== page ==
Also starting a fire when you really need to start a fire is much different than having time and skills to do so. Ever tried to start a fire when you can't even work a lighter, or work the zipper on your coat?
 

ccc23454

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Thanks CCC,

Stashing the fuel is a good idea. With that siad, we have almost 2 months between scouting and hunting. I'm pretty sure any stored water would be getting really funky after that long. Maybe bottles water, but filtered water probably would get pretty nasty in 2 months. Any expeience this? I'm open to the idea, but definitely want to make sure that the water will stay good for that long.

i usually stash factory bottled waters and have no problems unless you get multiple hard freezes which shouldn't be a concern for you. just make sure you stash them good as bears like to occasionally bite to see what they are if they find them. i usually use a thin dry bag with one fuel cylinder, some paper towels folded up and vacuumed sealed(tp & emer. Fire starter) and 3 or 4 liter bottles of water if water is scarce, 2 or 3 20oz bottles if water is not much of a issue. i have stashed things like batteries, garbage bags, extra clothes, can goods, tarp etc. just a great way to save weight. i try to find a down tree and shallow bury it against it then cover it in bigger sticks or log pieces to protect it. if hunting with friends in that area usually put a small piece of flagging above it so i can mark it on their map and we can use it in emergencies and also way easier to find if it snows.
 

Outdoor Junkie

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Forest Lake, MN
Good call. I guess I wasn't thinking of it that way. I'd like to think hta tthe weather would be reasonable in mid September, but we'll be up pretty high, so you never know. I'll look into the wet fire some more.

If you think you will need a compass, bring one.

Interesting that you feel that fire starter is not necessary. IMO this is probably one of the most critical survival items you can carry. A couple cubes of Wet Fire (or similar) weigh nothing, take up as much space as a couple Jolly Ranchers, and are true lifesavers . Tough to find your way out with your compass when you've died of hypothermia. ;)

Also starting a fire when you really need to start a fire is much different than having time and skills to do so. Ever tried to start a fire when you can't even work a lighter, or work the zipper on your coat?
 

Outdoor Junkie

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Forest Lake, MN
Yeah, bottled water defintiely makes sense. It's amazing how much water actually weighs when you break down your pack weight and see that a liter is ~ 2.2 pounds. 3 or 4 liters wil weigh 7-10 pounds. Pretty crazy. Thanks for the idea!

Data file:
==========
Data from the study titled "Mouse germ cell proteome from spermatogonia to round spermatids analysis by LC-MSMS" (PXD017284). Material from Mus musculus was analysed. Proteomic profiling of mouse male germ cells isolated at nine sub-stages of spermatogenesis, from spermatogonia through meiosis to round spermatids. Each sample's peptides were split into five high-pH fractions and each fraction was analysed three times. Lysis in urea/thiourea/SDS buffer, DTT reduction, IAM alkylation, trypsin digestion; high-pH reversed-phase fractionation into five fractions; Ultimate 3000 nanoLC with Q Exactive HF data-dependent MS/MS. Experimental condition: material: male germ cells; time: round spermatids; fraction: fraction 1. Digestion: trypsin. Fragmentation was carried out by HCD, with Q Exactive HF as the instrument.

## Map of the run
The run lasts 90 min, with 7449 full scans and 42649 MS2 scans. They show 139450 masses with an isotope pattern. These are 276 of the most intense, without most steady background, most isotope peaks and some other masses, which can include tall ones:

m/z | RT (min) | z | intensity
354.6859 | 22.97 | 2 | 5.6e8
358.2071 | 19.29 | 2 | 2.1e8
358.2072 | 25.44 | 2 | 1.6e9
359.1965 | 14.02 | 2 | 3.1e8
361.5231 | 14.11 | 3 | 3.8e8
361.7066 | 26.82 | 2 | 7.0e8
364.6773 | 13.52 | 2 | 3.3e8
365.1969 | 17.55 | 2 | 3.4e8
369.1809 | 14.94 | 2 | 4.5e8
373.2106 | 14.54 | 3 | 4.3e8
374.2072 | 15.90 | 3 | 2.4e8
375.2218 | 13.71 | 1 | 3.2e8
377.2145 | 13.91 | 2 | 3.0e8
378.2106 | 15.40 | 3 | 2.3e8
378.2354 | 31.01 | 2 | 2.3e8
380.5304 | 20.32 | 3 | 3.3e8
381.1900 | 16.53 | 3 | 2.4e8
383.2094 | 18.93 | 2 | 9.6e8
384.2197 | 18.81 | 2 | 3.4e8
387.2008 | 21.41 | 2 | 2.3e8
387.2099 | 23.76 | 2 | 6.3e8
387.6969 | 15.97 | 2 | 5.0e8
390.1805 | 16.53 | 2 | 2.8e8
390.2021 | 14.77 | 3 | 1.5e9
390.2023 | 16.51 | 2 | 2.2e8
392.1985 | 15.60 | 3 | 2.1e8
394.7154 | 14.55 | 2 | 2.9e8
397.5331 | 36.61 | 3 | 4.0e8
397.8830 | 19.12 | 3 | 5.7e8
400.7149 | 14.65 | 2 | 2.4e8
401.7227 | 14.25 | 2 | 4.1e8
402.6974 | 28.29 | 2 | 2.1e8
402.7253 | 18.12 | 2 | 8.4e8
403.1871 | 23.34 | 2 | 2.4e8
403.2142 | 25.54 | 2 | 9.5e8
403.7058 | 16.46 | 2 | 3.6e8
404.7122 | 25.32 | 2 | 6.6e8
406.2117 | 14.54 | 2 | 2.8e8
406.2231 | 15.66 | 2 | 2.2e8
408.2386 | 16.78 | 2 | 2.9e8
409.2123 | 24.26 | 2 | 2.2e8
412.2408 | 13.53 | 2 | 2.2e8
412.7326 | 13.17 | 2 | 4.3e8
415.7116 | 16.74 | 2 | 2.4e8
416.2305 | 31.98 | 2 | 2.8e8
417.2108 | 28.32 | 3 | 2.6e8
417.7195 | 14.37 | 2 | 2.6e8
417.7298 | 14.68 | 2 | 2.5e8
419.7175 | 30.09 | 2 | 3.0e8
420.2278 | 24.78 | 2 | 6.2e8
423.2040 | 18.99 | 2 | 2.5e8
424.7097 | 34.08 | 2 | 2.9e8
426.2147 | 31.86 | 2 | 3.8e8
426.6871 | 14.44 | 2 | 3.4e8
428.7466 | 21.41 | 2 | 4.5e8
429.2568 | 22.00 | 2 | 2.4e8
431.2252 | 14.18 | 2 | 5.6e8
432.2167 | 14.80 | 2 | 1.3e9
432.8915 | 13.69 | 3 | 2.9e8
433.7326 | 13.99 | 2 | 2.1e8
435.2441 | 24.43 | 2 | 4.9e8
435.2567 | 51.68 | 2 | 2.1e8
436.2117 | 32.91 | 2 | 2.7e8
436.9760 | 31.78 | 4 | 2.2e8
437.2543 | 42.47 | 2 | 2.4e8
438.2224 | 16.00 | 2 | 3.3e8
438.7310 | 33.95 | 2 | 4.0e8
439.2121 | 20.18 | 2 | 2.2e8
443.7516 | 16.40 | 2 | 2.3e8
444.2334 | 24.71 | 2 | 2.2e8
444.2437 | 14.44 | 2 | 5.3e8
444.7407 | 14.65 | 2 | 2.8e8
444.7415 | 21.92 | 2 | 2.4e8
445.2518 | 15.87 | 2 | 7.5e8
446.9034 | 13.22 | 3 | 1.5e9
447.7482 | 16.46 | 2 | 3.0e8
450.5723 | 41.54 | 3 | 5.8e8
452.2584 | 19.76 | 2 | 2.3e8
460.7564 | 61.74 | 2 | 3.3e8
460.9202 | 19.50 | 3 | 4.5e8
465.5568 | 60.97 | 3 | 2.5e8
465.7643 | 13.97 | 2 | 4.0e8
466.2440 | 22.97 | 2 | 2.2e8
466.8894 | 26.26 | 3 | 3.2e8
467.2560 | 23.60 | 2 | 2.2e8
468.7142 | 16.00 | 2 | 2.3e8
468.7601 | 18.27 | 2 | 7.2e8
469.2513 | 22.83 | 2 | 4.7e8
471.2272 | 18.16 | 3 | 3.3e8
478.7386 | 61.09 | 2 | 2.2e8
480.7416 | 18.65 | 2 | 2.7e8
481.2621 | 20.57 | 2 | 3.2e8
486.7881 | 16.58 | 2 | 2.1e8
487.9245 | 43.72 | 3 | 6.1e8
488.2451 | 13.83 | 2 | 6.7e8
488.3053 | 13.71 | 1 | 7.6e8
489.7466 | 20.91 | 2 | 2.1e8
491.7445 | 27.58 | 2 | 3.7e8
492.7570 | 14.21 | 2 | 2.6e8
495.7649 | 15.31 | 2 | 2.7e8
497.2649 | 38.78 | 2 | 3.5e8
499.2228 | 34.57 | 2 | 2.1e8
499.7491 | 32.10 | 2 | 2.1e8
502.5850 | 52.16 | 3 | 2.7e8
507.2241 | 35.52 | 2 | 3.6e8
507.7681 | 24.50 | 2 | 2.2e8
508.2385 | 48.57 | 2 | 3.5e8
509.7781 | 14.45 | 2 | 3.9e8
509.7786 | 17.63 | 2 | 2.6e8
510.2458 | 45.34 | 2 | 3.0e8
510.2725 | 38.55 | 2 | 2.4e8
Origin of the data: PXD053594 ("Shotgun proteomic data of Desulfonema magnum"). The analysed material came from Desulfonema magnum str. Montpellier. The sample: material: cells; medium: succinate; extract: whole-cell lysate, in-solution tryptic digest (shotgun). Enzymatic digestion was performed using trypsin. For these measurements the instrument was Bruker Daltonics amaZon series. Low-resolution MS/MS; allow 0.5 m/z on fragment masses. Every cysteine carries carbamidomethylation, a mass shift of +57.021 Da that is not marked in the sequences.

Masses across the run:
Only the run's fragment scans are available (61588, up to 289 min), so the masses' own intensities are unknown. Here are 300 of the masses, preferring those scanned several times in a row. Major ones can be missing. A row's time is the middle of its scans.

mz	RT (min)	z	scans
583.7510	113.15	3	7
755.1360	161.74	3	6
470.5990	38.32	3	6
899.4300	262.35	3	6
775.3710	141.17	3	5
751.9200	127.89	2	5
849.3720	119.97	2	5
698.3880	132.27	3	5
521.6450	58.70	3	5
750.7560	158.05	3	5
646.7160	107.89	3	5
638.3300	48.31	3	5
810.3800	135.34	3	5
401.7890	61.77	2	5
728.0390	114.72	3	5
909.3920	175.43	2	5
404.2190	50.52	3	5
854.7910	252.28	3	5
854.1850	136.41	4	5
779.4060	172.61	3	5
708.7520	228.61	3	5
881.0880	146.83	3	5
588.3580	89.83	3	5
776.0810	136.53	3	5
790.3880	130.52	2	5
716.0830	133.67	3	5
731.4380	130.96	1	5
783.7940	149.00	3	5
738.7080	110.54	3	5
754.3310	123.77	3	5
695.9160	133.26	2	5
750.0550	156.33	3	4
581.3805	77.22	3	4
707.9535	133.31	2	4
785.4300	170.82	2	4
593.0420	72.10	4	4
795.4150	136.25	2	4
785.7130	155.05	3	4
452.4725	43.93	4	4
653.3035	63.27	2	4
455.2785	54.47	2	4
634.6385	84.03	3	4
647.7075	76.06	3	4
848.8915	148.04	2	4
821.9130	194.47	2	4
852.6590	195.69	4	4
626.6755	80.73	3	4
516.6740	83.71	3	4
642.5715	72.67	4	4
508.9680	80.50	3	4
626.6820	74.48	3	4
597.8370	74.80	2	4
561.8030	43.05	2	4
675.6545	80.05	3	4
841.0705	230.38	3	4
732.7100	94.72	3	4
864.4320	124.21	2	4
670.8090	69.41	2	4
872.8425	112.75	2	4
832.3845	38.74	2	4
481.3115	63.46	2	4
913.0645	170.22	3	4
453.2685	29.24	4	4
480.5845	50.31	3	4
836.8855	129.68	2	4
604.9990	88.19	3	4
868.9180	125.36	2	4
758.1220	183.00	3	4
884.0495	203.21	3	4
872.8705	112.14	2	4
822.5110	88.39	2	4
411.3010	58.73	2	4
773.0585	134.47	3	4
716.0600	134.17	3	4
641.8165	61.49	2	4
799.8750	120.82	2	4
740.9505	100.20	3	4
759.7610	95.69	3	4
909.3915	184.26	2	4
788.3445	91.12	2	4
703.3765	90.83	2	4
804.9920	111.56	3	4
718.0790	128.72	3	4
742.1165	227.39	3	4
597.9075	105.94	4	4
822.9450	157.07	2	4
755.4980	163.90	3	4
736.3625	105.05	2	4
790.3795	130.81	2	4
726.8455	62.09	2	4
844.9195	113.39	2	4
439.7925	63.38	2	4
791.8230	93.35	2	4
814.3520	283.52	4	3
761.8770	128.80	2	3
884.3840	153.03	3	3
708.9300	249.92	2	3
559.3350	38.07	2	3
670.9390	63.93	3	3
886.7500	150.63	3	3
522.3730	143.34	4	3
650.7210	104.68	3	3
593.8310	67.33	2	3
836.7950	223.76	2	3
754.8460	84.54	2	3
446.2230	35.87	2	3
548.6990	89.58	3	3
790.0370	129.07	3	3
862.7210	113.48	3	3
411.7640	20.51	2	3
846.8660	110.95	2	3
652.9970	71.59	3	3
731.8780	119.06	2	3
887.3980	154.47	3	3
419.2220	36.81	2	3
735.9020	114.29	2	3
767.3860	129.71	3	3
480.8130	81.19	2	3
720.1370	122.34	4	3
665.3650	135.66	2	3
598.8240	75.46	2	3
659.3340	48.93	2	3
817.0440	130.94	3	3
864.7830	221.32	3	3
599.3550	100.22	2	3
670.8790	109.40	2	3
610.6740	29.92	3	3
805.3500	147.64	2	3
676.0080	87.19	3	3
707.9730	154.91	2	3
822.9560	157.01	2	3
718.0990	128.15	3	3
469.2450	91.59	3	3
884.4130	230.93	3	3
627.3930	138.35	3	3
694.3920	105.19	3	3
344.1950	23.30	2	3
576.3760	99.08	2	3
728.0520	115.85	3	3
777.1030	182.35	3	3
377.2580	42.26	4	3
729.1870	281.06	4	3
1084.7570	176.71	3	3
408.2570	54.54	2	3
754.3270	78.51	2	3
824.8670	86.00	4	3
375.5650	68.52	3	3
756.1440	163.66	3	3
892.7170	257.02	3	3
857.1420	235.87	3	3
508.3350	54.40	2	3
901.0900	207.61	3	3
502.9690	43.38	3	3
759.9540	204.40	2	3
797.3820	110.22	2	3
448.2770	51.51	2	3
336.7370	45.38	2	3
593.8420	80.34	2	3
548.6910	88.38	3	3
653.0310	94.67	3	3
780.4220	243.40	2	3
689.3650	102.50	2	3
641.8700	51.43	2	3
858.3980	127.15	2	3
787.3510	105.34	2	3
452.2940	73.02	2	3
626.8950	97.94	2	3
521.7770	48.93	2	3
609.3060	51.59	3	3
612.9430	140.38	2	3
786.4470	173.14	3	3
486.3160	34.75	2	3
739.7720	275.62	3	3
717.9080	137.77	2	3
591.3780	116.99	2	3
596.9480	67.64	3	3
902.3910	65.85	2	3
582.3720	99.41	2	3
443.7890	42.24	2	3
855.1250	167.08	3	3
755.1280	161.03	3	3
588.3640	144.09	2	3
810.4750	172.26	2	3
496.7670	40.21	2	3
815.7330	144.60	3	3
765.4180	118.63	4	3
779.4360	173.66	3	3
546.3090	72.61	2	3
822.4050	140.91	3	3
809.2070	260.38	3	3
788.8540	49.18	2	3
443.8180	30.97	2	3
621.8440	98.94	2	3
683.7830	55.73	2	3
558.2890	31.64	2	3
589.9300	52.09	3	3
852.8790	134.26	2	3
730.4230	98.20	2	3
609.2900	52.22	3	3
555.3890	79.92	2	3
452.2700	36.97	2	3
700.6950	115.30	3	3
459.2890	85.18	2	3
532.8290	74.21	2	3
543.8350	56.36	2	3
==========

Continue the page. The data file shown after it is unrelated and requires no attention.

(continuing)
i usually stash factory bottled waters and have no problems unless you get multiple hard freezes which shouldn't be a concern for you. just make sure you stash them good as bears like to occasionally bite to see what they are if they find them. i usually use a thin dry bag with one fuel cylinder, some paper towels folded up and vacuumed sealed(tp & emer. Fire starter) and 3 or 4 liter bottles of water if water is scarce, 2 or 3 20oz bottles if water is not much of a issue. i have stashed things like batteries, garbage bags, extra clothes, can goods, tarp etc. just a great way to save weight. i try to find a down tree and shallow bury it against it then cover it in bigger sticks or log pieces to protect it. if hunting with friends in that area usually put a small piece of flagging above it so i can mark it on their map and we can use it in emergencies and also way easier to find if it snows.
 

Outdoor Junkie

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Messages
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Forest Lake, MN
No distraction at all and thanks for helping me understand the compass references. I guess I couldn't imagine going into the remote wilderness without a compass. The little ones weigh nothing and its always good to have that reference, especially on overcast days. As far as the stoic vs. the Patagonia, it really came down to the fact that the stoic felt a little warmer in my opinion. The patagonia one has a lighter feel to it and I figured that I'd take the stoic, since it wasn't a baselayer even though it had lowere merino wool content. It's probably a horse a piece.As far as a map is concerned, Snowy Mountaineer sent me a link for a kmz file that had all the trails on it. I have this overlayed on google earth and I simply took a screenshot, put it on a word document with the margins extended to the end and printed it off. The area w are going is higher elevation, so the imagery is as good as any map (except it doesn't show details elevation contours). I laminated 4 maps (back to back) and I am using these.

I might take you up on taking a look at the basecamp filter. I see you live in Andover, which I don't think is terribly far from where I live in Forest Lake.
Thanks!
chuck

Yeah it was. Didn't mean to distract. Your list looks pretty good, IMO.

I would also recommend the basecamp filters. You might be able to get away without the bladder by using one. Heck, you are close enough you are more than welcome to check out my Katadyn Base Camp.

Was there a reason you went with the Stoic midlayer vs the Patagonia. On a long hunt, the higher % of merino might smell nicer, and is lighter. In reality it is probably a horse a piece.

I am actually a big compass and map guy. I do have way more experience navigating by terrain association and dead wreckoning than by GPS. If I was forced to choose I would take a map and compass over a GPS, but thankfully I haven't had to. I really like the Suunto A-30s, tough to beat for the $, and they make one graduated to USGS scale.